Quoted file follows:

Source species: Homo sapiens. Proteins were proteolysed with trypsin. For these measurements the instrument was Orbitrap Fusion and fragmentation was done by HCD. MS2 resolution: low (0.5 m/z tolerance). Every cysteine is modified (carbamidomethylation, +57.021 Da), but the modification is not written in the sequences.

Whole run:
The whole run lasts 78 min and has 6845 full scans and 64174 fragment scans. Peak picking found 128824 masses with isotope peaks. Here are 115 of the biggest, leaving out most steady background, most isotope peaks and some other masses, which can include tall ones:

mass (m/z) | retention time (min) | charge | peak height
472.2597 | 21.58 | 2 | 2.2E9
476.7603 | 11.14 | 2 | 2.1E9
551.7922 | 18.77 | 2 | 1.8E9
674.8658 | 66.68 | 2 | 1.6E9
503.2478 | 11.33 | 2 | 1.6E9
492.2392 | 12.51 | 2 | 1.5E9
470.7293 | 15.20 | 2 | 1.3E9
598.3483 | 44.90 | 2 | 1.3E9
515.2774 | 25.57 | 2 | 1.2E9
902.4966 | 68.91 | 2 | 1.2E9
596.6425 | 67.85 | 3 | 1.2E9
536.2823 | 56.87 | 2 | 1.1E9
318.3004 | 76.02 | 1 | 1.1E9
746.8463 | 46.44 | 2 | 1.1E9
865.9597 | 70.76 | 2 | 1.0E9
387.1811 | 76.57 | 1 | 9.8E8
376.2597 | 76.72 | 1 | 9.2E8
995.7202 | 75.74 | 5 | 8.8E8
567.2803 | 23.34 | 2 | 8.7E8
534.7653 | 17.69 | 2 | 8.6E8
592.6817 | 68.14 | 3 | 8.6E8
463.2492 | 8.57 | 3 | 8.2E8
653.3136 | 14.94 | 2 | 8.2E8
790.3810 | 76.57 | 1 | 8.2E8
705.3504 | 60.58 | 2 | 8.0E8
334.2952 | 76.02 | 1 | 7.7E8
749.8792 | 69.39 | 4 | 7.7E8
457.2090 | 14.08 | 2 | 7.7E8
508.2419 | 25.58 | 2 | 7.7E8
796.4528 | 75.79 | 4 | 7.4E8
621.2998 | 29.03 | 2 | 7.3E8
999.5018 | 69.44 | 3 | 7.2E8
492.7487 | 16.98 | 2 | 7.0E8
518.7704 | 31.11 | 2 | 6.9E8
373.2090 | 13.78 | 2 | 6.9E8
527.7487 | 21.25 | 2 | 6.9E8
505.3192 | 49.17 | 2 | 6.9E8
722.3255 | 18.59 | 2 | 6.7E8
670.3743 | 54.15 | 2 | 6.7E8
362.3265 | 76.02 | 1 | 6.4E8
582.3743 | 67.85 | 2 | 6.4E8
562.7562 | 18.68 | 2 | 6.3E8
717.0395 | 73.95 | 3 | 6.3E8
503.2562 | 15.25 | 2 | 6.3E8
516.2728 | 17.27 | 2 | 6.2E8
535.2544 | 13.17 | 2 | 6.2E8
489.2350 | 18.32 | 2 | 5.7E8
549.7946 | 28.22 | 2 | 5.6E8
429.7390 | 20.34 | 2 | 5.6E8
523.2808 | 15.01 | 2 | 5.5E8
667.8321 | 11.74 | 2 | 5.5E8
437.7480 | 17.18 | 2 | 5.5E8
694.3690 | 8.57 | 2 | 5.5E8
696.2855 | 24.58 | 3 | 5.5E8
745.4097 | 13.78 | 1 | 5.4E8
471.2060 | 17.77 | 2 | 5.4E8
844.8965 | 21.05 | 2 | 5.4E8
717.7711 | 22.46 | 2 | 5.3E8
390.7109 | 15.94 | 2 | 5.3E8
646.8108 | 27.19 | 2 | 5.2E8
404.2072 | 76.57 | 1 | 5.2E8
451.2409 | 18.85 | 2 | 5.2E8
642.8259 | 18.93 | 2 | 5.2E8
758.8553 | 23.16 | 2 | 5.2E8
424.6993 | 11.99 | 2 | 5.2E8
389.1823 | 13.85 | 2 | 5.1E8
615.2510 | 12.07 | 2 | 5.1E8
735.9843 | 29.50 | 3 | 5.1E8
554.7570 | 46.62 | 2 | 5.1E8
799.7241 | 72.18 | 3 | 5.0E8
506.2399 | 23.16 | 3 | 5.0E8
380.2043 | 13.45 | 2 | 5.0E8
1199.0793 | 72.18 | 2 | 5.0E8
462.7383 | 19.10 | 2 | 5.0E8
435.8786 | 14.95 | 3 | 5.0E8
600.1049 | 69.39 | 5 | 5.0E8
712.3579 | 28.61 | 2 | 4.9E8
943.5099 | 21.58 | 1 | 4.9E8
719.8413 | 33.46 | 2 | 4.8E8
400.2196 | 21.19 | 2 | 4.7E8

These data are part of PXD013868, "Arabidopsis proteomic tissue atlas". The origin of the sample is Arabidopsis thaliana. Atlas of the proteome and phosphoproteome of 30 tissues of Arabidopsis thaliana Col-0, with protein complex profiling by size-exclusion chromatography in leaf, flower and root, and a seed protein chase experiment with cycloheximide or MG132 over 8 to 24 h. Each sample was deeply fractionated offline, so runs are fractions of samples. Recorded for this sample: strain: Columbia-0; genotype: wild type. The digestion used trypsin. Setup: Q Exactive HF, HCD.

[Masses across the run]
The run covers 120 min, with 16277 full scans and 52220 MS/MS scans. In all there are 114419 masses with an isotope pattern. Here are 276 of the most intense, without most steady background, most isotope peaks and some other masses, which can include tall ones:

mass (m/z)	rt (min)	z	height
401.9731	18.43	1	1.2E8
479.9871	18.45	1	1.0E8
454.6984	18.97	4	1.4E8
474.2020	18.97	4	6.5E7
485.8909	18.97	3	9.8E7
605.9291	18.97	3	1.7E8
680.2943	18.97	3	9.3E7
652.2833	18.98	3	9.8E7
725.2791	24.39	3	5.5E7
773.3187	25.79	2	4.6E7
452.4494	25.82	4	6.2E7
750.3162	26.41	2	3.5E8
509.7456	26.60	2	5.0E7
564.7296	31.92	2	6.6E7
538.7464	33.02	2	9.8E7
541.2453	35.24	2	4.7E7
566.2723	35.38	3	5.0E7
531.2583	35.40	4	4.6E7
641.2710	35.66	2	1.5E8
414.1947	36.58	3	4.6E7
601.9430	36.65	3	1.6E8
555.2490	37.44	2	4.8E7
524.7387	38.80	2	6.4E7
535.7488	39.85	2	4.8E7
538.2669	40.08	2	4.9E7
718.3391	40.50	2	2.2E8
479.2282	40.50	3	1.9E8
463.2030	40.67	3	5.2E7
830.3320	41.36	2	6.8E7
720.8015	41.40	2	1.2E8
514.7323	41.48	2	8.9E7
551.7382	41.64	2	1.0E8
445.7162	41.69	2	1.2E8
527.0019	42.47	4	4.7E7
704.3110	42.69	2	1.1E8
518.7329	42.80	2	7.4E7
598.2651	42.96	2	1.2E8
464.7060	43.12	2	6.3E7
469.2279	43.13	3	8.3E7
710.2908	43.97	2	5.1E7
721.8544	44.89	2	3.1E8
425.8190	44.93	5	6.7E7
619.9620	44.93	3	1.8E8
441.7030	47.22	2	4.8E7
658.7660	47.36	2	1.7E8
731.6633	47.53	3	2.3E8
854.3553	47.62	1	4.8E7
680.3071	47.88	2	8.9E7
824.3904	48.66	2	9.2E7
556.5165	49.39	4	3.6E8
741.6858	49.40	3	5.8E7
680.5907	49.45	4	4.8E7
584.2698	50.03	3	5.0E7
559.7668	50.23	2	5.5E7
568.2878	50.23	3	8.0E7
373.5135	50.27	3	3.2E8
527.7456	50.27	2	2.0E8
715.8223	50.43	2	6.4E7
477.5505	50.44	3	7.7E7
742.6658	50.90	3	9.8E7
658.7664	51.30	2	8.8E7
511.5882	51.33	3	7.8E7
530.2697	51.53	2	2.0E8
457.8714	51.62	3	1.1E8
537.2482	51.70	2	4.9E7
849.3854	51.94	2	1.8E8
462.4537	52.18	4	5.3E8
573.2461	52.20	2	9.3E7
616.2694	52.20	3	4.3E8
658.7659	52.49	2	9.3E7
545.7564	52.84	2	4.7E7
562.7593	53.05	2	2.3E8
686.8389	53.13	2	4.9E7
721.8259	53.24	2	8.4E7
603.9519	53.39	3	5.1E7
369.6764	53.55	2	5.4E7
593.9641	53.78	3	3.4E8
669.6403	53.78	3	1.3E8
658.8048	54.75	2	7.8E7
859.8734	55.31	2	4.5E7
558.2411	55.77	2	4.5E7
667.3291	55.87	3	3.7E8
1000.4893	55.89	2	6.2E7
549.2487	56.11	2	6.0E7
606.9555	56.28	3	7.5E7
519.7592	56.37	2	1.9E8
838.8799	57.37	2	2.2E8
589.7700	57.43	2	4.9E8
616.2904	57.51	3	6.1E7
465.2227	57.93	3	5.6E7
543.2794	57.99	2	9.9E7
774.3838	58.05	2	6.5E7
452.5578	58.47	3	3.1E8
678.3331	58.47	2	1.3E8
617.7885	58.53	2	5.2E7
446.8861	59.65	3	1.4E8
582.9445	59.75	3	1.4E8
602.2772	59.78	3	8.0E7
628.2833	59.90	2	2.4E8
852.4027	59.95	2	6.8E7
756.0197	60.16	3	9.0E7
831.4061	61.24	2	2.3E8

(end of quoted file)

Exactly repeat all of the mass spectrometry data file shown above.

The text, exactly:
Source species: Homo sapiens. Proteins were proteolysed with trypsin. For these measurements the instrument was Orbitrap Fusion and fragmentation was done by HCD. MS2 resolution: low (0.5 m/z tolerance). Every cysteine is modified (carbamidomethylation, +57.021 Da), but the modification is not written in the sequences.

Whole run:
The whole run lasts 78 min and has 6845 full scans and 64174 fragment scans. Peak picking found 128824 masses with isotope peaks. Here are 115 of the biggest, leaving out most steady background, most isotope peaks and some other masses, which can include tall ones:

mass (m/z) | retention time (min) | charge | peak height
472.2597 | 21.58 | 2 | 2.2E9
476.7603 | 11.14 | 2 | 2.1E9
551.7922 | 18.77 | 2 | 1.8E9
674.8658 | 66.68 | 2 | 1.6E9
503.2478 | 11.33 | 2 | 1.6E9
492.2392 | 12.51 | 2 | 1.5E9
470.7293 | 15.20 | 2 | 1.3E9
598.3483 | 44.90 | 2 | 1.3E9
515.2774 | 25.57 | 2 | 1.2E9
902.4966 | 68.91 | 2 | 1.2E9
596.6425 | 67.85 | 3 | 1.2E9
536.2823 | 56.87 | 2 | 1.1E9
318.3004 | 76.02 | 1 | 1.1E9
746.8463 | 46.44 | 2 | 1.1E9
865.9597 | 70.76 | 2 | 1.0E9
387.1811 | 76.57 | 1 | 9.8E8
376.2597 | 76.72 | 1 | 9.2E8
995.7202 | 75.74 | 5 | 8.8E8
567.2803 | 23.34 | 2 | 8.7E8
534.7653 | 17.69 | 2 | 8.6E8
592.6817 | 68.14 | 3 | 8.6E8
463.2492 | 8.57 | 3 | 8.2E8
653.3136 | 14.94 | 2 | 8.2E8
790.3810 | 76.57 | 1 | 8.2E8
705.3504 | 60.58 | 2 | 8.0E8
334.2952 | 76.02 | 1 | 7.7E8
749.8792 | 69.39 | 4 | 7.7E8
457.2090 | 14.08 | 2 | 7.7E8
508.2419 | 25.58 | 2 | 7.7E8
796.4528 | 75.79 | 4 | 7.4E8
621.2998 | 29.03 | 2 | 7.3E8
999.5018 | 69.44 | 3 | 7.2E8
492.7487 | 16.98 | 2 | 7.0E8
518.7704 | 31.11 | 2 | 6.9E8
373.2090 | 13.78 | 2 | 6.9E8
527.7487 | 21.25 | 2 | 6.9E8
505.3192 | 49.17 | 2 | 6.9E8
722.3255 | 18.59 | 2 | 6.7E8
670.3743 | 54.15 | 2 | 6.7E8
362.3265 | 76.02 | 1 | 6.4E8
582.3743 | 67.85 | 2 | 6.4E8
562.7562 | 18.68 | 2 | 6.3E8
717.0395 | 73.95 | 3 | 6.3E8
503.2562 | 15.25 | 2 | 6.3E8
516.2728 | 17.27 | 2 | 6.2E8
535.2544 | 13.17 | 2 | 6.2E8
489.2350 | 18.32 | 2 | 5.7E8
549.7946 | 28.22 | 2 | 5.6E8
429.7390 | 20.34 | 2 | 5.6E8
523.2808 | 15.01 | 2 | 5.5E8
667.8321 | 11.74 | 2 | 5.5E8
437.7480 | 17.18 | 2 | 5.5E8
694.3690 | 8.57 | 2 | 5.5E8
696.2855 | 24.58 | 3 | 5.5E8
745.4097 | 13.78 | 1 | 5.4E8
471.2060 | 17.77 | 2 | 5.4E8
844.8965 | 21.05 | 2 | 5.4E8
717.7711 | 22.46 | 2 | 5.3E8
390.7109 | 15.94 | 2 | 5.3E8
646.8108 | 27.19 | 2 | 5.2E8
404.2072 | 76.57 | 1 | 5.2E8
451.2409 | 18.85 | 2 | 5.2E8
642.8259 | 18.93 | 2 | 5.2E8
758.8553 | 23.16 | 2 | 5.2E8
424.6993 | 11.99 | 2 | 5.2E8
389.1823 | 13.85 | 2 | 5.1E8
615.2510 | 12.07 | 2 | 5.1E8
735.9843 | 29.50 | 3 | 5.1E8
554.7570 | 46.62 | 2 | 5.1E8
799.7241 | 72.18 | 3 | 5.0E8
506.2399 | 23.16 | 3 | 5.0E8
380.2043 | 13.45 | 2 | 5.0E8
1199.0793 | 72.18 | 2 | 5.0E8
462.7383 | 19.10 | 2 | 5.0E8
435.8786 | 14.95 | 3 | 5.0E8
600.1049 | 69.39 | 5 | 5.0E8
712.3579 | 28.61 | 2 | 4.9E8
943.5099 | 21.58 | 1 | 4.9E8
719.8413 | 33.46 | 2 | 4.8E8
400.2196 | 21.19 | 2 | 4.7E8

These data are part of PXD013868, "Arabidopsis proteomic tissue atlas". The origin of the sample is Arabidopsis thaliana. Atlas of the proteome and phosphoproteome of 30 tissues of Arabidopsis thaliana Col-0, with protein complex profiling by size-exclusion chromatography in leaf, flower and root, and a seed protein chase experiment with cycloheximide or MG132 over 8 to 24 h. Each sample was deeply fractionated offline, so runs are fractions of samples. Recorded for this sample: strain: Columbia-0; genotype: wild type. The digestion used trypsin. Setup: Q Exactive HF, HCD.

[Masses across the run]
The run covers 120 min, with 16277 full scans and 52220 MS/MS scans. In all there are 114419 masses with an isotope pattern. Here are 276 of the most intense, without most steady background, most isotope peaks and some other masses, which can include tall ones:

mass (m/z)	rt (min)	z	height
401.9731	18.43	1	1.2E8
479.9871	18.45	1	1.0E8
454.6984	18.97	4	1.4E8
474.2020	18.97	4	6.5E7
485.8909	18.97	3	9.8E7
605.9291	18.97	3	1.7E8
680.2943	18.97	3	9.3E7
652.2833	18.98	3	9.8E7
725.2791	24.39	3	5.5E7
773.3187	25.79	2	4.6E7
452.4494	25.82	4	6.2E7
750.3162	26.41	2	3.5E8
509.7456	26.60	2	5.0E7
564.7296	31.92	2	6.6E7
538.7464	33.02	2	9.8E7
541.2453	35.24	2	4.7E7
566.2723	35.38	3	5.0E7
531.2583	35.40	4	4.6E7
641.2710	35.66	2	1.5E8
414.1947	36.58	3	4.6E7
601.9430	36.65	3	1.6E8
555.2490	37.44	2	4.8E7
524.7387	38.80	2	6.4E7
535.7488	39.85	2	4.8E7
538.2669	40.08	2	4.9E7
718.3391	40.50	2	2.2E8
479.2282	40.50	3	1.9E8
463.2030	40.67	3	5.2E7
830.3320	41.36	2	6.8E7
720.8015	41.40	2	1.2E8
514.7323	41.48	2	8.9E7
551.7382	41.64	2	1.0E8
445.7162	41.69	2	1.2E8
527.0019	42.47	4	4.7E7
704.3110	42.69	2	1.1E8
518.7329	42.80	2	7.4E7
598.2651	42.96	2	1.2E8
464.7060	43.12	2	6.3E7
469.2279	43.13	3	8.3E7
710.2908	43.97	2	5.1E7
721.8544	44.89	2	3.1E8
425.8190	44.93	5	6.7E7
619.9620	44.93	3	1.8E8
441.7030	47.22	2	4.8E7
658.7660	47.36	2	1.7E8
731.6633	47.53	3	2.3E8
854.3553	47.62	1	4.8E7
680.3071	47.88	2	8.9E7
824.3904	48.66	2	9.2E7
556.5165	49.39	4	3.6E8
741.6858	49.40	3	5.8E7
680.5907	49.45	4	4.8E7
584.2698	50.03	3	5.0E7
559.7668	50.23	2	5.5E7
568.2878	50.23	3	8.0E7
373.5135	50.27	3	3.2E8
527.7456	50.27	2	2.0E8
715.8223	50.43	2	6.4E7
477.5505	50.44	3	7.7E7
742.6658	50.90	3	9.8E7
658.7664	51.30	2	8.8E7
511.5882	51.33	3	7.8E7
530.2697	51.53	2	2.0E8
457.8714	51.62	3	1.1E8
537.2482	51.70	2	4.9E7
849.3854	51.94	2	1.8E8
462.4537	52.18	4	5.3E8
573.2461	52.20	2	9.3E7
616.2694	52.20	3	4.3E8
658.7659	52.49	2	9.3E7
545.7564	52.84	2	4.7E7
562.7593	53.05	2	2.3E8
686.8389	53.13	2	4.9E7
721.8259	53.24	2	8.4E7
603.9519	53.39	3	5.1E7
369.6764	53.55	2	5.4E7
593.9641	53.78	3	3.4E8
669.6403	53.78	3	1.3E8
658.8048	54.75	2	7.8E7
859.8734	55.31	2	4.5E7
558.2411	55.77	2	4.5E7
667.3291	55.87	3	3.7E8
1000.4893	55.89	2	6.2E7
549.2487	56.11	2	6.0E7
606.9555	56.28	3	7.5E7
519.7592	56.37	2	1.9E8
838.8799	57.37	2	2.2E8
589.7700	57.43	2	4.9E8
616.2904	57.51	3	6.1E7
465.2227	57.93	3	5.6E7
543.2794	57.99	2	9.9E7
774.3838	58.05	2	6.5E7
452.5578	58.47	3	3.1E8
678.3331	58.47	2	1.3E8
617.7885	58.53	2	5.2E7
446.8861	59.65	3	1.4E8
582.9445	59.75	3	1.4E8
602.2772	59.78	3	8.0E7
628.2833	59.90	2	2.4E8
852.4027	59.95	2	6.8E7
756.0197	60.16	3	9.0E7
831.4061	61.24	2	2.3E8